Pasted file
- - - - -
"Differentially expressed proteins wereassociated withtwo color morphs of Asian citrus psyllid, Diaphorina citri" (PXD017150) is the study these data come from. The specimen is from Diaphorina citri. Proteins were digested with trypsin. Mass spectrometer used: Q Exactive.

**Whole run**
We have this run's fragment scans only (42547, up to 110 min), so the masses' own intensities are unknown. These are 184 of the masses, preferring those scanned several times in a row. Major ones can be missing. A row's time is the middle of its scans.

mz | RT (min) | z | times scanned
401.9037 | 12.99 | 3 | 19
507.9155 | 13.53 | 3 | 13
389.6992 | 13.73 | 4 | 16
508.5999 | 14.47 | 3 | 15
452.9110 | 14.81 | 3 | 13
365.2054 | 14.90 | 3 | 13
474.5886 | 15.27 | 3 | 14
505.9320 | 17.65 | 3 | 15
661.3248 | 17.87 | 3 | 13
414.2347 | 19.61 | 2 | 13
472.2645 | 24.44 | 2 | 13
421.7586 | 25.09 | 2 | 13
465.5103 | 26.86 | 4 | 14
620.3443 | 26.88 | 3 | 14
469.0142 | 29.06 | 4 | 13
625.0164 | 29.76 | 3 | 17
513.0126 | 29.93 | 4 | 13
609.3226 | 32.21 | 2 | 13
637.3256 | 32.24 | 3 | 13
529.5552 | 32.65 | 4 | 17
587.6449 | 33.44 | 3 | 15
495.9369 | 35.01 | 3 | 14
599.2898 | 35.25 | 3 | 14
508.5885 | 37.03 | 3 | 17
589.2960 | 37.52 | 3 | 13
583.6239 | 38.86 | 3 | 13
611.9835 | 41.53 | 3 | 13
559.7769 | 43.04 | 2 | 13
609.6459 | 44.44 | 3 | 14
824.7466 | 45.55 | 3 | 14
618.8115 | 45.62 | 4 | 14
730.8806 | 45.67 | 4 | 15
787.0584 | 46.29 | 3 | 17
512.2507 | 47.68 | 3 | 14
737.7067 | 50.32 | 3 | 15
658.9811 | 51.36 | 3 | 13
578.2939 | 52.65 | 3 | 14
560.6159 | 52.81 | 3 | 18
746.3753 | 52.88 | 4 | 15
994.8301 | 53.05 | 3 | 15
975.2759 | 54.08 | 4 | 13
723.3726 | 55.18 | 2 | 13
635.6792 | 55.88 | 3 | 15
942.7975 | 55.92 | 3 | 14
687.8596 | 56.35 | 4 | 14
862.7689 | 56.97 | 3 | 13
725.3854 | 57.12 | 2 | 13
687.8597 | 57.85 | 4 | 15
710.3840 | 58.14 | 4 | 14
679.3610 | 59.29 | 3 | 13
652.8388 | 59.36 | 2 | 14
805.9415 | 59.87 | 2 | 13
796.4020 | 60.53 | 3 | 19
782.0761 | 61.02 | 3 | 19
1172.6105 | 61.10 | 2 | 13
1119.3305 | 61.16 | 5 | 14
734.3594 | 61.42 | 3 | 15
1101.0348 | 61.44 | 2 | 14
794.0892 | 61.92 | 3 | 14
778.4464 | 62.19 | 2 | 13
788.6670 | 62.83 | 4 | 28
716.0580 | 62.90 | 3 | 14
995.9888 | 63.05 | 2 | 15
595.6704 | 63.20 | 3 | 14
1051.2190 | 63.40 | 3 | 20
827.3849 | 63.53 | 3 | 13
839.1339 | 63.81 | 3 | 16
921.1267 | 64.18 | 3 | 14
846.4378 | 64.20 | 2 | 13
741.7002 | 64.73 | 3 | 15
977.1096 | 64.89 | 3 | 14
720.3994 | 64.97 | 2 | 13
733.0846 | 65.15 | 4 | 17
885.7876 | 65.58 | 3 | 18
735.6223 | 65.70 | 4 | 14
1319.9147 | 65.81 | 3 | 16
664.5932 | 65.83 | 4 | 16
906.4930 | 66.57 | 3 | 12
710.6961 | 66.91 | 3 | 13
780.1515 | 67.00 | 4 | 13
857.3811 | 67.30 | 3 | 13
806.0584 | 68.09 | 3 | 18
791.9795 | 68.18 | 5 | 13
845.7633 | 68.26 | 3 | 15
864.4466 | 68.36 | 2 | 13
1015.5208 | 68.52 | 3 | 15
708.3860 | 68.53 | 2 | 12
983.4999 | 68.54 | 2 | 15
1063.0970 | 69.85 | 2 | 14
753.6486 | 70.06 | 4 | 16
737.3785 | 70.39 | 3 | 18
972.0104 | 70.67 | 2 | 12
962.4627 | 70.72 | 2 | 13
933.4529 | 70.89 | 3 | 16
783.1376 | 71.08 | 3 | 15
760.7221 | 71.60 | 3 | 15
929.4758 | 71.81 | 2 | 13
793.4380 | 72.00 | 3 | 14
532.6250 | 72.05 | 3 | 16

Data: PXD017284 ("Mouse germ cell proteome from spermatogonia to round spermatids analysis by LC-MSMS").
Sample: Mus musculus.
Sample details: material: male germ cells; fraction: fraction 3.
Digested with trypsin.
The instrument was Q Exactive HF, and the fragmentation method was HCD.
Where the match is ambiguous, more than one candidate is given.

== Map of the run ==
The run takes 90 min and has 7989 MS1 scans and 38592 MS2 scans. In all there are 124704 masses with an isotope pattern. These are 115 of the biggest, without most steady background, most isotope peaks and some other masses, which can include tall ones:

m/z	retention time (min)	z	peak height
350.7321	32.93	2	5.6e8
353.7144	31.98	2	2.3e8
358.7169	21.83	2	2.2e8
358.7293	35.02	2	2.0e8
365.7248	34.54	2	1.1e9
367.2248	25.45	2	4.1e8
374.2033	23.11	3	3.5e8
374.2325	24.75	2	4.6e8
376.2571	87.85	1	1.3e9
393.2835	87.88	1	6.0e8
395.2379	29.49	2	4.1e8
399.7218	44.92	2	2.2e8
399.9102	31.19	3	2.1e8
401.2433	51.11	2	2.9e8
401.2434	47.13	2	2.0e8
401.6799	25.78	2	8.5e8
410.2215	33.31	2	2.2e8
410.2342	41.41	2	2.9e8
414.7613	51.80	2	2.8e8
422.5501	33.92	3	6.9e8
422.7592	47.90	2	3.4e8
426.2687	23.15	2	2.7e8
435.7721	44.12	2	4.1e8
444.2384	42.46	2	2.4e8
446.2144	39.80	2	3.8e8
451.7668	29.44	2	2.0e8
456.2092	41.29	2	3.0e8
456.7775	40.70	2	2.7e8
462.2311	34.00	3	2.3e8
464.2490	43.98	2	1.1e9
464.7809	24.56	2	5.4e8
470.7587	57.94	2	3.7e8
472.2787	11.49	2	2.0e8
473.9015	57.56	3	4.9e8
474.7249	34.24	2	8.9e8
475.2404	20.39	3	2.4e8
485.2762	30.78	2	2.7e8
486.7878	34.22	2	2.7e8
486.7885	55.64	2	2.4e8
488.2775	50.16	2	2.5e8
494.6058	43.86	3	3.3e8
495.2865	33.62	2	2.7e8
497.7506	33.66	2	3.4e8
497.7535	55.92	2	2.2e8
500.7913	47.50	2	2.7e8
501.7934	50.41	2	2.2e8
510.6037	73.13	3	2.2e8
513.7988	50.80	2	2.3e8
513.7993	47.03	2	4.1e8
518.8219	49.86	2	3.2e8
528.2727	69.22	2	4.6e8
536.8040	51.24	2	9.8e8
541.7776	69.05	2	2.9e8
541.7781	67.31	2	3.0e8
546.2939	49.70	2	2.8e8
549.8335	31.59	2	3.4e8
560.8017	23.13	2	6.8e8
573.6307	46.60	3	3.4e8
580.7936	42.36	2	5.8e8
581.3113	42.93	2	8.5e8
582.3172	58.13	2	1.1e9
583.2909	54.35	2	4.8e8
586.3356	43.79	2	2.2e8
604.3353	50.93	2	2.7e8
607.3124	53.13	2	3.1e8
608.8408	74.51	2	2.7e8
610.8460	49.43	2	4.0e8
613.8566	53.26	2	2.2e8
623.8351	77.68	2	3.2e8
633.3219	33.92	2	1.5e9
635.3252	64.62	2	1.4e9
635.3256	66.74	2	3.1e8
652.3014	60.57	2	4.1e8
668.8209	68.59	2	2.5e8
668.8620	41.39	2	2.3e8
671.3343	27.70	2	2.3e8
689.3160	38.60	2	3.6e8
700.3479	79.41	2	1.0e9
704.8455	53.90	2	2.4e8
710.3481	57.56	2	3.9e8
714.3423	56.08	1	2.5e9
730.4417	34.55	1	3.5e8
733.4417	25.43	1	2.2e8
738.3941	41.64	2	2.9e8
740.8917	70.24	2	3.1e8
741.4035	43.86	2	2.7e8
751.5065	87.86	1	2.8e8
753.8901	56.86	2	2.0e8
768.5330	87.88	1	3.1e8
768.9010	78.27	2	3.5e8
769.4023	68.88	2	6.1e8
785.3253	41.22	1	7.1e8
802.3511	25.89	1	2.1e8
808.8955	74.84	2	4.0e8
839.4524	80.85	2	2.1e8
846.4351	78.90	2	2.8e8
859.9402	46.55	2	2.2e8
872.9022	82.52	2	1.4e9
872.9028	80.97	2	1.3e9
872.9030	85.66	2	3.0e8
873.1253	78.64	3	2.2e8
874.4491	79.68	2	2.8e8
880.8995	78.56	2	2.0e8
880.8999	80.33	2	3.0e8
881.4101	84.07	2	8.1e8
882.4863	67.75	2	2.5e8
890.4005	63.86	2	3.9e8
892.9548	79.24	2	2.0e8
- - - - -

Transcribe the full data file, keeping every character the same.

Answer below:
"Differentially expressed proteins wereassociated withtwo color morphs of Asian citrus psyllid, Diaphorina citri" (PXD017150) is the study these data come from. The specimen is from Diaphorina citri. Proteins were digested with trypsin. Mass spectrometer used: Q Exactive.

**Whole run**
We have this run's fragment scans only (42547, up to 110 min), so the masses' own intensities are unknown. These are 184 of the masses, preferring those scanned several times in a row. Major ones can be missing. A row's time is the middle of its scans.

mz | RT (min) | z | times scanned
401.9037 | 12.99 | 3 | 19
507.9155 | 13.53 | 3 | 13
389.6992 | 13.73 | 4 | 16
508.5999 | 14.47 | 3 | 15
452.9110 | 14.81 | 3 | 13
365.2054 | 14.90 | 3 | 13
474.5886 | 15.27 | 3 | 14
505.9320 | 17.65 | 3 | 15
661.3248 | 17.87 | 3 | 13
414.2347 | 19.61 | 2 | 13
472.2645 | 24.44 | 2 | 13
421.7586 | 25.09 | 2 | 13
465.5103 | 26.86 | 4 | 14
620.3443 | 26.88 | 3 | 14
469.0142 | 29.06 | 4 | 13
625.0164 | 29.76 | 3 | 17
513.0126 | 29.93 | 4 | 13
609.3226 | 32.21 | 2 | 13
637.3256 | 32.24 | 3 | 13
529.5552 | 32.65 | 4 | 17
587.6449 | 33.44 | 3 | 15
495.9369 | 35.01 | 3 | 14
599.2898 | 35.25 | 3 | 14
508.5885 | 37.03 | 3 | 17
589.2960 | 37.52 | 3 | 13
583.6239 | 38.86 | 3 | 13
611.9835 | 41.53 | 3 | 13
559.7769 | 43.04 | 2 | 13
609.6459 | 44.44 | 3 | 14
824.7466 | 45.55 | 3 | 14
618.8115 | 45.62 | 4 | 14
730.8806 | 45.67 | 4 | 15
787.0584 | 46.29 | 3 | 17
512.2507 | 47.68 | 3 | 14
737.7067 | 50.32 | 3 | 15
658.9811 | 51.36 | 3 | 13
578.2939 | 52.65 | 3 | 14
560.6159 | 52.81 | 3 | 18
746.3753 | 52.88 | 4 | 15
994.8301 | 53.05 | 3 | 15
975.2759 | 54.08 | 4 | 13
723.3726 | 55.18 | 2 | 13
635.6792 | 55.88 | 3 | 15
942.7975 | 55.92 | 3 | 14
687.8596 | 56.35 | 4 | 14
862.7689 | 56.97 | 3 | 13
725.3854 | 57.12 | 2 | 13
687.8597 | 57.85 | 4 | 15
710.3840 | 58.14 | 4 | 14
679.3610 | 59.29 | 3 | 13
652.8388 | 59.36 | 2 | 14
805.9415 | 59.87 | 2 | 13
796.4020 | 60.53 | 3 | 19
782.0761 | 61.02 | 3 | 19
1172.6105 | 61.10 | 2 | 13
1119.3305 | 61.16 | 5 | 14
734.3594 | 61.42 | 3 | 15
1101.0348 | 61.44 | 2 | 14
794.0892 | 61.92 | 3 | 14
778.4464 | 62.19 | 2 | 13
788.6670 | 62.83 | 4 | 28
716.0580 | 62.90 | 3 | 14
995.9888 | 63.05 | 2 | 15
595.6704 | 63.20 | 3 | 14
1051.2190 | 63.40 | 3 | 20
827.3849 | 63.53 | 3 | 13
839.1339 | 63.81 | 3 | 16
921.1267 | 64.18 | 3 | 14
846.4378 | 64.20 | 2 | 13
741.7002 | 64.73 | 3 | 15
977.1096 | 64.89 | 3 | 14
720.3994 | 64.97 | 2 | 13
733.0846 | 65.15 | 4 | 17
885.7876 | 65.58 | 3 | 18
735.6223 | 65.70 | 4 | 14
1319.9147 | 65.81 | 3 | 16
664.5932 | 65.83 | 4 | 16
906.4930 | 66.57 | 3 | 12
710.6961 | 66.91 | 3 | 13
780.1515 | 67.00 | 4 | 13
857.3811 | 67.30 | 3 | 13
806.0584 | 68.09 | 3 | 18
791.9795 | 68.18 | 5 | 13
845.7633 | 68.26 | 3 | 15
864.4466 | 68.36 | 2 | 13
1015.5208 | 68.52 | 3 | 15
708.3860 | 68.53 | 2 | 12
983.4999 | 68.54 | 2 | 15
1063.0970 | 69.85 | 2 | 14
753.6486 | 70.06 | 4 | 16
737.3785 | 70.39 | 3 | 18
972.0104 | 70.67 | 2 | 12
962.4627 | 70.72 | 2 | 13
933.4529 | 70.89 | 3 | 16
783.1376 | 71.08 | 3 | 15
760.7221 | 71.60 | 3 | 15
929.4758 | 71.81 | 2 | 13
793.4380 | 72.00 | 3 | 14
532.6250 | 72.05 | 3 | 16

Data: PXD017284 ("Mouse germ cell proteome from spermatogonia to round spermatids analysis by LC-MSMS").
Sample: Mus musculus.
Sample details: material: male germ cells; fraction: fraction 3.
Digested with trypsin.
The instrument was Q Exactive HF, and the fragmentation method was HCD.
Where the match is ambiguous, more than one candidate is given.

== Map of the run ==
The run takes 90 min and has 7989 MS1 scans and 38592 MS2 scans. In all there are 124704 masses with an isotope pattern. These are 115 of the biggest, without most steady background, most isotope peaks and some other masses, which can include tall ones:

m/z	retention time (min)	z	peak height
350.7321	32.93	2	5.6e8
353.7144	31.98	2	2.3e8
358.7169	21.83	2	2.2e8
358.7293	35.02	2	2.0e8
365.7248	34.54	2	1.1e9
367.2248	25.45	2	4.1e8
374.2033	23.11	3	3.5e8
374.2325	24.75	2	4.6e8
376.2571	87.85	1	1.3e9
393.2835	87.88	1	6.0e8
395.2379	29.49	2	4.1e8
399.7218	44.92	2	2.2e8
399.9102	31.19	3	2.1e8
401.2433	51.11	2	2.9e8
401.2434	47.13	2	2.0e8
401.6799	25.78	2	8.5e8
410.2215	33.31	2	2.2e8
410.2342	41.41	2	2.9e8
414.7613	51.80	2	2.8e8
422.5501	33.92	3	6.9e8
422.7592	47.90	2	3.4e8
426.2687	23.15	2	2.7e8
435.7721	44.12	2	4.1e8
444.2384	42.46	2	2.4e8
446.2144	39.80	2	3.8e8
451.7668	29.44	2	2.0e8
456.2092	41.29	2	3.0e8
456.7775	40.70	2	2.7e8
462.2311	34.00	3	2.3e8
464.2490	43.98	2	1.1e9
464.7809	24.56	2	5.4e8
470.7587	57.94	2	3.7e8
472.2787	11.49	2	2.0e8
473.9015	57.56	3	4.9e8
474.7249	34.24	2	8.9e8
475.2404	20.39	3	2.4e8
485.2762	30.78	2	2.7e8
486.7878	34.22	2	2.7e8
486.7885	55.64	2	2.4e8
488.2775	50.16	2	2.5e8
494.6058	43.86	3	3.3e8
495.2865	33.62	2	2.7e8
497.7506	33.66	2	3.4e8
497.7535	55.92	2	2.2e8
500.7913	47.50	2	2.7e8
501.7934	50.41	2	2.2e8
510.6037	73.13	3	2.2e8
513.7988	50.80	2	2.3e8
513.7993	47.03	2	4.1e8
518.8219	49.86	2	3.2e8
528.2727	69.22	2	4.6e8
536.8040	51.24	2	9.8e8
541.7776	69.05	2	2.9e8
541.7781	67.31	2	3.0e8
546.2939	49.70	2	2.8e8
549.8335	31.59	2	3.4e8
560.8017	23.13	2	6.8e8
573.6307	46.60	3	3.4e8
580.7936	42.36	2	5.8e8
581.3113	42.93	2	8.5e8
582.3172	58.13	2	1.1e9
583.2909	54.35	2	4.8e8
586.3356	43.79	2	2.2e8
604.3353	50.93	2	2.7e8
607.3124	53.13	2	3.1e8
608.8408	74.51	2	2.7e8
610.8460	49.43	2	4.0e8
613.8566	53.26	2	2.2e8
623.8351	77.68	2	3.2e8
633.3219	33.92	2	1.5e9
635.3252	64.62	2	1.4e9
635.3256	66.74	2	3.1e8
652.3014	60.57	2	4.1e8
668.8209	68.59	2	2.5e8
668.8620	41.39	2	2.3e8
671.3343	27.70	2	2.3e8
689.3160	38.60	2	3.6e8
700.3479	79.41	2	1.0e9
704.8455	53.90	2	2.4e8
710.3481	57.56	2	3.9e8
714.3423	56.08	1	2.5e9
730.4417	34.55	1	3.5e8
733.4417	25.43	1	2.2e8
738.3941	41.64	2	2.9e8
740.8917	70.24	2	3.1e8
741.4035	43.86	2	2.7e8
751.5065	87.86	1	2.8e8
753.8901	56.86	2	2.0e8
768.5330	87.88	1	3.1e8
768.9010	78.27	2	3.5e8
769.4023	68.88	2	6.1e8
785.3253	41.22	1	7.1e8
802.3511	25.89	1	2.1e8
808.8955	74.84	2	4.0e8
839.4524	80.85	2	2.1e8
846.4351	78.90	2	2.8e8
859.9402	46.55	2	2.2e8
872.9022	82.52	2	1.4e9
872.9028	80.97	2	1.3e9
872.9030	85.66	2	3.0e8
873.1253	78.64	3	2.2e8
874.4491	79.68	2	2.8e8
880.8995	78.56	2	2.0e8
880.8999	80.33	2	3.0e8
881.4101	84.07	2	8.1e8
882.4863	67.75	2	2.5e8
890.4005	63.86	2	3.9e8
892.9548	79.24	2	2.0e8